What do I do if I did not get a scholarship?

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You applied for a scholarship.

You hope to be awarded one.

You made as much preparations for the interview and assessments.

You did not get the scholarship you wanted.

You feel disappointed and upset.

What do you do now?

Learning from failures and setbacks_v2

  1. Review your assessments and interview sessions

Reflect and write down on how the assessments and interview sessions went. How did you feel when you were answering the questions? Did you answer the questions? Did you elaborate on your answer? How confident were you when you were answering?

Key learning: Use the STAR interview techniques to improve your preparations for any upcoming scholarship assessments and interviews. Practice answering your questions with your parents and friends. Prepare for any possible questions by researching common interview questions.

  1. Lack of preparation about sponsors & field

Upon applying for the scholarship, you may be shortlisted for the interview. Part of your interview preparation is to know more about your sponsors. As there are many forms of interview, you may be called unexpectedly to be assessed via phone interview. You should be ready to answer questions about your sponsors on the phone or in person. Many students lack the knowledge of why do they deserve the scholarship from this company or university.

Key learning: Who are they? What is their history of the company or university? Why did they decide to offer the scholarship? What are they looking for in scholarship candidates? How can you align to their company mission and aim? It is best to be over-prepared than ill-prepared because you want to give your best and positive impression to sponsors.

  1. Lack of interest in course offered

Most scholarships offered have listed the sponsored fields or majors. It is common trend for students to apply for as many scholarships as they can in hopes of landing one.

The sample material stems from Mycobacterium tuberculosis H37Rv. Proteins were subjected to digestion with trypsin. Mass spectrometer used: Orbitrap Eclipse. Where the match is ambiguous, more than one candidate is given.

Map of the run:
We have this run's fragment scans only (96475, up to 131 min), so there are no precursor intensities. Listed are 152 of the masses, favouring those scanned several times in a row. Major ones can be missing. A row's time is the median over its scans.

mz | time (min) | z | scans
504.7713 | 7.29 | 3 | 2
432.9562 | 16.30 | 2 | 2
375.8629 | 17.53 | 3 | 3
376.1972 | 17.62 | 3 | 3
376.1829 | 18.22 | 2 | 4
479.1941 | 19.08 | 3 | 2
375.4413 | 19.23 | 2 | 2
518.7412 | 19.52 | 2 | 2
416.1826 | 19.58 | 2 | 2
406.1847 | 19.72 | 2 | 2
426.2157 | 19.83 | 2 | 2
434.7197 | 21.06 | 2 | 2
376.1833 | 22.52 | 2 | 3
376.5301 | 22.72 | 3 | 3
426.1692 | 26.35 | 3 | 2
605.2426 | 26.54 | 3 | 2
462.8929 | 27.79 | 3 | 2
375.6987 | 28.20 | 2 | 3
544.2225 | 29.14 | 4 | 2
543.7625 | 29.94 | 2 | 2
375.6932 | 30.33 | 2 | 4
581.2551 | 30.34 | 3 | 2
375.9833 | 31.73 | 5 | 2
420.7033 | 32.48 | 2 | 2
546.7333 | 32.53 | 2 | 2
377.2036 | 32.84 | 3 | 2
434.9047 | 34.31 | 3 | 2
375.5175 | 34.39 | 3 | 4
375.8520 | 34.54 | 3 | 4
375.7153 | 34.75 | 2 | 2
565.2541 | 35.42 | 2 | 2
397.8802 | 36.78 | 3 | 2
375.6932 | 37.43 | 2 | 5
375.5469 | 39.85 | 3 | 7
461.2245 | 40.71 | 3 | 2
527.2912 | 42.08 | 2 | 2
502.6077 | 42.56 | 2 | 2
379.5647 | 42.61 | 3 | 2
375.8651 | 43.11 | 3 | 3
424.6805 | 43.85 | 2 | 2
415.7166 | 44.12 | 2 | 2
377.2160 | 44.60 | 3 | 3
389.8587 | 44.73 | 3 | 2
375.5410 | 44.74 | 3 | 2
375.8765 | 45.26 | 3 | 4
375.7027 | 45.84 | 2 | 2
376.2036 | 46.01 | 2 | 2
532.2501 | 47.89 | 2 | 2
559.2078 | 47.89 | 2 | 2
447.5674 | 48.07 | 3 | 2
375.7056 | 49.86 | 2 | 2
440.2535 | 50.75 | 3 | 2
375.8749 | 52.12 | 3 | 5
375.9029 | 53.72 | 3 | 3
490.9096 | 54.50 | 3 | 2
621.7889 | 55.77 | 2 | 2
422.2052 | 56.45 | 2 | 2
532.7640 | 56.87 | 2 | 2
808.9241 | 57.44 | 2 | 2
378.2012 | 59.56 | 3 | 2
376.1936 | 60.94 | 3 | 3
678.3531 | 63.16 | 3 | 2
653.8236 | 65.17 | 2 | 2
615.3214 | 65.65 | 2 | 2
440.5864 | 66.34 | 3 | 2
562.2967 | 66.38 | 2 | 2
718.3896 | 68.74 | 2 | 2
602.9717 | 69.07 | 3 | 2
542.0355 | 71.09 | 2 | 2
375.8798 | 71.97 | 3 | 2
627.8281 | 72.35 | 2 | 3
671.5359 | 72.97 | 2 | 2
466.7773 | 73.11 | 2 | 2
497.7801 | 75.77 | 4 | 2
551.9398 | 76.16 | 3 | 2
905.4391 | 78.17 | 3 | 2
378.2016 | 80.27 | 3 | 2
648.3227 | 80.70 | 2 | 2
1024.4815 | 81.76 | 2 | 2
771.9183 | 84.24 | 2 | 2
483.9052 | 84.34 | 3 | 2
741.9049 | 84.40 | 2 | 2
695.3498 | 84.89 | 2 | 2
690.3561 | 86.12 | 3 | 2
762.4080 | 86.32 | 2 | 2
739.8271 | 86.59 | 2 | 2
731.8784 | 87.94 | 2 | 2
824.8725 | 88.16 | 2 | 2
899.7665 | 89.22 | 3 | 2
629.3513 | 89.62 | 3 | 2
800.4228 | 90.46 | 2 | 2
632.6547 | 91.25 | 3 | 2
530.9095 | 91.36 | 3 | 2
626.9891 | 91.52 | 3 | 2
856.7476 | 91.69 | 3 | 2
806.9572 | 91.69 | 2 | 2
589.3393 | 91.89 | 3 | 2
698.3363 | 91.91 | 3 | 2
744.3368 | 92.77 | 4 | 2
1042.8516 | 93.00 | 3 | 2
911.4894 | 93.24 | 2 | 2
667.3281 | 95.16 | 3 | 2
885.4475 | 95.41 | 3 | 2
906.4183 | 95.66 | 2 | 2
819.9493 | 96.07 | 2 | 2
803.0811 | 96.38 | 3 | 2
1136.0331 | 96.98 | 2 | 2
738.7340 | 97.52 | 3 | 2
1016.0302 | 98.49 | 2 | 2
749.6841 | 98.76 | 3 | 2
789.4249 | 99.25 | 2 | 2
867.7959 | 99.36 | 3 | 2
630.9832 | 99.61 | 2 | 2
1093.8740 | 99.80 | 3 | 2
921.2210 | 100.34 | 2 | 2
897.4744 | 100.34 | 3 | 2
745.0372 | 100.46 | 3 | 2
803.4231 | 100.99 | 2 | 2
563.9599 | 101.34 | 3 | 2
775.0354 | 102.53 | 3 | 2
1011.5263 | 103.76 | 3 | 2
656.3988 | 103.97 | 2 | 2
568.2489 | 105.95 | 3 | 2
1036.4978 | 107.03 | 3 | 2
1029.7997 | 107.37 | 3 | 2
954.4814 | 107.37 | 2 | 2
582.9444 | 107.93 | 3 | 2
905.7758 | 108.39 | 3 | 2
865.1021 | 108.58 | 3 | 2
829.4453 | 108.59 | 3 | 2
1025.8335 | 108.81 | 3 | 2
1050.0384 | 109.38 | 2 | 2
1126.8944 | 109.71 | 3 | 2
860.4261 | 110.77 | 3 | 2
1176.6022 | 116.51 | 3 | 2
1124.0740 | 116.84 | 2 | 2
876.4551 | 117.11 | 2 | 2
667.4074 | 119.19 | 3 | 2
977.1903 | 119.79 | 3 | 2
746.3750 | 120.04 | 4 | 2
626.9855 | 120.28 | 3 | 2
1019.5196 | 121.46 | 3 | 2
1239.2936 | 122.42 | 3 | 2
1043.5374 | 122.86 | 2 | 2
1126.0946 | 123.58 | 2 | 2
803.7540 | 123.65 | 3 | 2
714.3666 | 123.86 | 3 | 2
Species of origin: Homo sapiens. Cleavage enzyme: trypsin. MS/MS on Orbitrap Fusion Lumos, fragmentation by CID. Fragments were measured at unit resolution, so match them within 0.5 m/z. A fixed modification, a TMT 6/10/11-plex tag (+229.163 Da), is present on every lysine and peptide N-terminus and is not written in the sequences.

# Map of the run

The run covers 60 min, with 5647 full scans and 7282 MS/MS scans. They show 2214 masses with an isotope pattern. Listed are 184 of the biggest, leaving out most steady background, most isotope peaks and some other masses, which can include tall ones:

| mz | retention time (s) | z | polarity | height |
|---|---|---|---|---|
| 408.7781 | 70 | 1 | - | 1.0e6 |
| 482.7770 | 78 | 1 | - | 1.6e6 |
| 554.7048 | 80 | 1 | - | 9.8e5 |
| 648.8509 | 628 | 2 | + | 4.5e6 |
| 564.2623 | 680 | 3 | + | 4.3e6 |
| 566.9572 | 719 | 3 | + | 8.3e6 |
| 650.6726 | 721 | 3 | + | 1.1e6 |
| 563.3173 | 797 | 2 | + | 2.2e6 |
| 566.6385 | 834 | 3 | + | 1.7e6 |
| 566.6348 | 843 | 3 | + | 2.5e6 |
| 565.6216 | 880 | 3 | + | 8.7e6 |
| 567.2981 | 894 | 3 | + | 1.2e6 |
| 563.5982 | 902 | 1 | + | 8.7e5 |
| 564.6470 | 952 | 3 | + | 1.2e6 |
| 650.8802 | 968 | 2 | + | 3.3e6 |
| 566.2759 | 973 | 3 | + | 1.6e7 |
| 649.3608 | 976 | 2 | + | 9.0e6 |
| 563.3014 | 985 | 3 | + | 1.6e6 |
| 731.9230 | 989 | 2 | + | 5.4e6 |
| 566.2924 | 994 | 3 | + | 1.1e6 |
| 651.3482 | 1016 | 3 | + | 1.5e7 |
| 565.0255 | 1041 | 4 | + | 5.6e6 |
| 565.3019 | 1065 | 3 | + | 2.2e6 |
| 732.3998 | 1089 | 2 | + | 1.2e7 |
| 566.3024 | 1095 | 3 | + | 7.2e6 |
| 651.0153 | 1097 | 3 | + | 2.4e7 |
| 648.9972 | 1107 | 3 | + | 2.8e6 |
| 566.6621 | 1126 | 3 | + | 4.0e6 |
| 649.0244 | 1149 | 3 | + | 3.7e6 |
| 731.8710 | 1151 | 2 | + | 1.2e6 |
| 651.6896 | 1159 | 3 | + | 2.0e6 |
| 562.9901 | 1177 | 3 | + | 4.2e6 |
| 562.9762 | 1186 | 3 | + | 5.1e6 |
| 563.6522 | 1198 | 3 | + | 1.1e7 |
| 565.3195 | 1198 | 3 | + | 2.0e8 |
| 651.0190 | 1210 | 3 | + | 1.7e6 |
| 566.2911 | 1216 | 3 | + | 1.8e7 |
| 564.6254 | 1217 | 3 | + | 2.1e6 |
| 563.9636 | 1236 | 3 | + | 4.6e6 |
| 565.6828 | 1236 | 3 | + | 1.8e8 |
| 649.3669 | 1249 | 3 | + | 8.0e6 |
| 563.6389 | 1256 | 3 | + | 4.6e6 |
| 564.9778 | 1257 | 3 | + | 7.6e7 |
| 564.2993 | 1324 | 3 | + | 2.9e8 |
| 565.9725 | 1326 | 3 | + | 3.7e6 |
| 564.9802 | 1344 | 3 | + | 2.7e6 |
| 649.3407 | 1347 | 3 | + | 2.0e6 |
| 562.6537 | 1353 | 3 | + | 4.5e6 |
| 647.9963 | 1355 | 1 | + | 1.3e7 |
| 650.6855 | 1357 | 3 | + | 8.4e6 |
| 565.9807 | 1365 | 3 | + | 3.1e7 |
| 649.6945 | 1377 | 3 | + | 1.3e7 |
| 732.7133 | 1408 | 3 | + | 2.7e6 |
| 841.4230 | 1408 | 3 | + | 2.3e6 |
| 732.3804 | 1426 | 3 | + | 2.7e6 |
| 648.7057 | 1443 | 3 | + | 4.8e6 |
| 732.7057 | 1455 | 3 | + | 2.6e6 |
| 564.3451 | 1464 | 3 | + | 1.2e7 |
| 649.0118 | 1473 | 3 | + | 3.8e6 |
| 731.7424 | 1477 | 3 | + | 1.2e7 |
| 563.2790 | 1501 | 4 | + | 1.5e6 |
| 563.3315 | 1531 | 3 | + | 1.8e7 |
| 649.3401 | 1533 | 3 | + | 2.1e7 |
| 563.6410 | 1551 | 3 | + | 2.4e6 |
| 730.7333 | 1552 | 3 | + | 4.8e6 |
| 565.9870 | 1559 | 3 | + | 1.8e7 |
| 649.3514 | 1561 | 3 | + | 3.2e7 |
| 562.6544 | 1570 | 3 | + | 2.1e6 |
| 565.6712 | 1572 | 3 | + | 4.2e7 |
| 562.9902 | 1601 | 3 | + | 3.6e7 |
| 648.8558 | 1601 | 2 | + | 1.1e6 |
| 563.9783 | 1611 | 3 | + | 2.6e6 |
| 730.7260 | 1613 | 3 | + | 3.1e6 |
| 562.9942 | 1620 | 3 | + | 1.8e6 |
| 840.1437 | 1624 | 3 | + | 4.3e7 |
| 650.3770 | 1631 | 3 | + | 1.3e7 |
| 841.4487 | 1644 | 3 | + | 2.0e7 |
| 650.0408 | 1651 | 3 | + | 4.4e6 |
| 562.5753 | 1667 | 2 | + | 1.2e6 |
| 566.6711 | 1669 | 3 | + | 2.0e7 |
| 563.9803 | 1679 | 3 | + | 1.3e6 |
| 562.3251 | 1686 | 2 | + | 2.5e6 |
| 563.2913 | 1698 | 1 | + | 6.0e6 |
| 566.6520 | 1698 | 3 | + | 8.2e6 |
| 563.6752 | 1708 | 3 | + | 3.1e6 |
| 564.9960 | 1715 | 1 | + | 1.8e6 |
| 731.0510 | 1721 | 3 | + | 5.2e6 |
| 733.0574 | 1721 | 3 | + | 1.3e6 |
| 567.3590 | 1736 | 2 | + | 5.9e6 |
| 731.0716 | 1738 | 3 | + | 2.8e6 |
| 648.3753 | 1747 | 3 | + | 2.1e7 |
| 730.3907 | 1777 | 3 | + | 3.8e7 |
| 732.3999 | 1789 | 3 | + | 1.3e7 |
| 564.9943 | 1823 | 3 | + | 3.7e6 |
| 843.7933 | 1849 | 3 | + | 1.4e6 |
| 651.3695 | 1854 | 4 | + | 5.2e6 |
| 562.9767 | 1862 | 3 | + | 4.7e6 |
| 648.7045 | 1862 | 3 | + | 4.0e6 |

Key learning: Find out your strength and weakness using our free personality test to shortlist your preferred field or major of studies. Compare your list to the list of degrees covered by the scholarship.

Tough competition

  1. Standing out from the crowd

As the economy continue to experience uncertainties, it is natural for scholarship applications to be more competitive with many students looking for scholarships. You did well for the interview and assessment, but there are others who did better. How do you compete then?

Key learning: Imagine interview as a way of promoting yourself. What have you done recently that makes you look good? Have you volunteered for any event? Were you involved in any committee (national or state level)? Have you created an original invention during your free time? The key point is to highlight something unique you have done that will impress the interviewers, and be remembered by them after you leave the interview room.

If you need an alternative solution now, what are your immediate options now?

When one door closes,another opens.

  1. Other scholarships – offered for different stage of degree

Keep applying for more scholarships. There are scholarships offered for every stage of education – whether it is during the second semester of Foundation, second year of degree, or last year of degree. In addition, there are more scholarships coming very soon to iScholar. While waiting for the new updates, follow us on Instagram or Facebook.

  1. Loans through university, banks, or government

This is the most common route many students take, applying for loans from university, banks, or government (PTPTN). Ensure that you make your case clearly for faster financial assistance approval. Keep in mind that you can always continue to apply for scholarships even though you already have a loan.

In short, understand the reason why you were not selected for the scholarship. Work on this reason and keep applying for new scholarship opportunities. We have more updates coming very soon on new scholarships, so follow us on Instagram or Facebook!

Written by Melanie Mok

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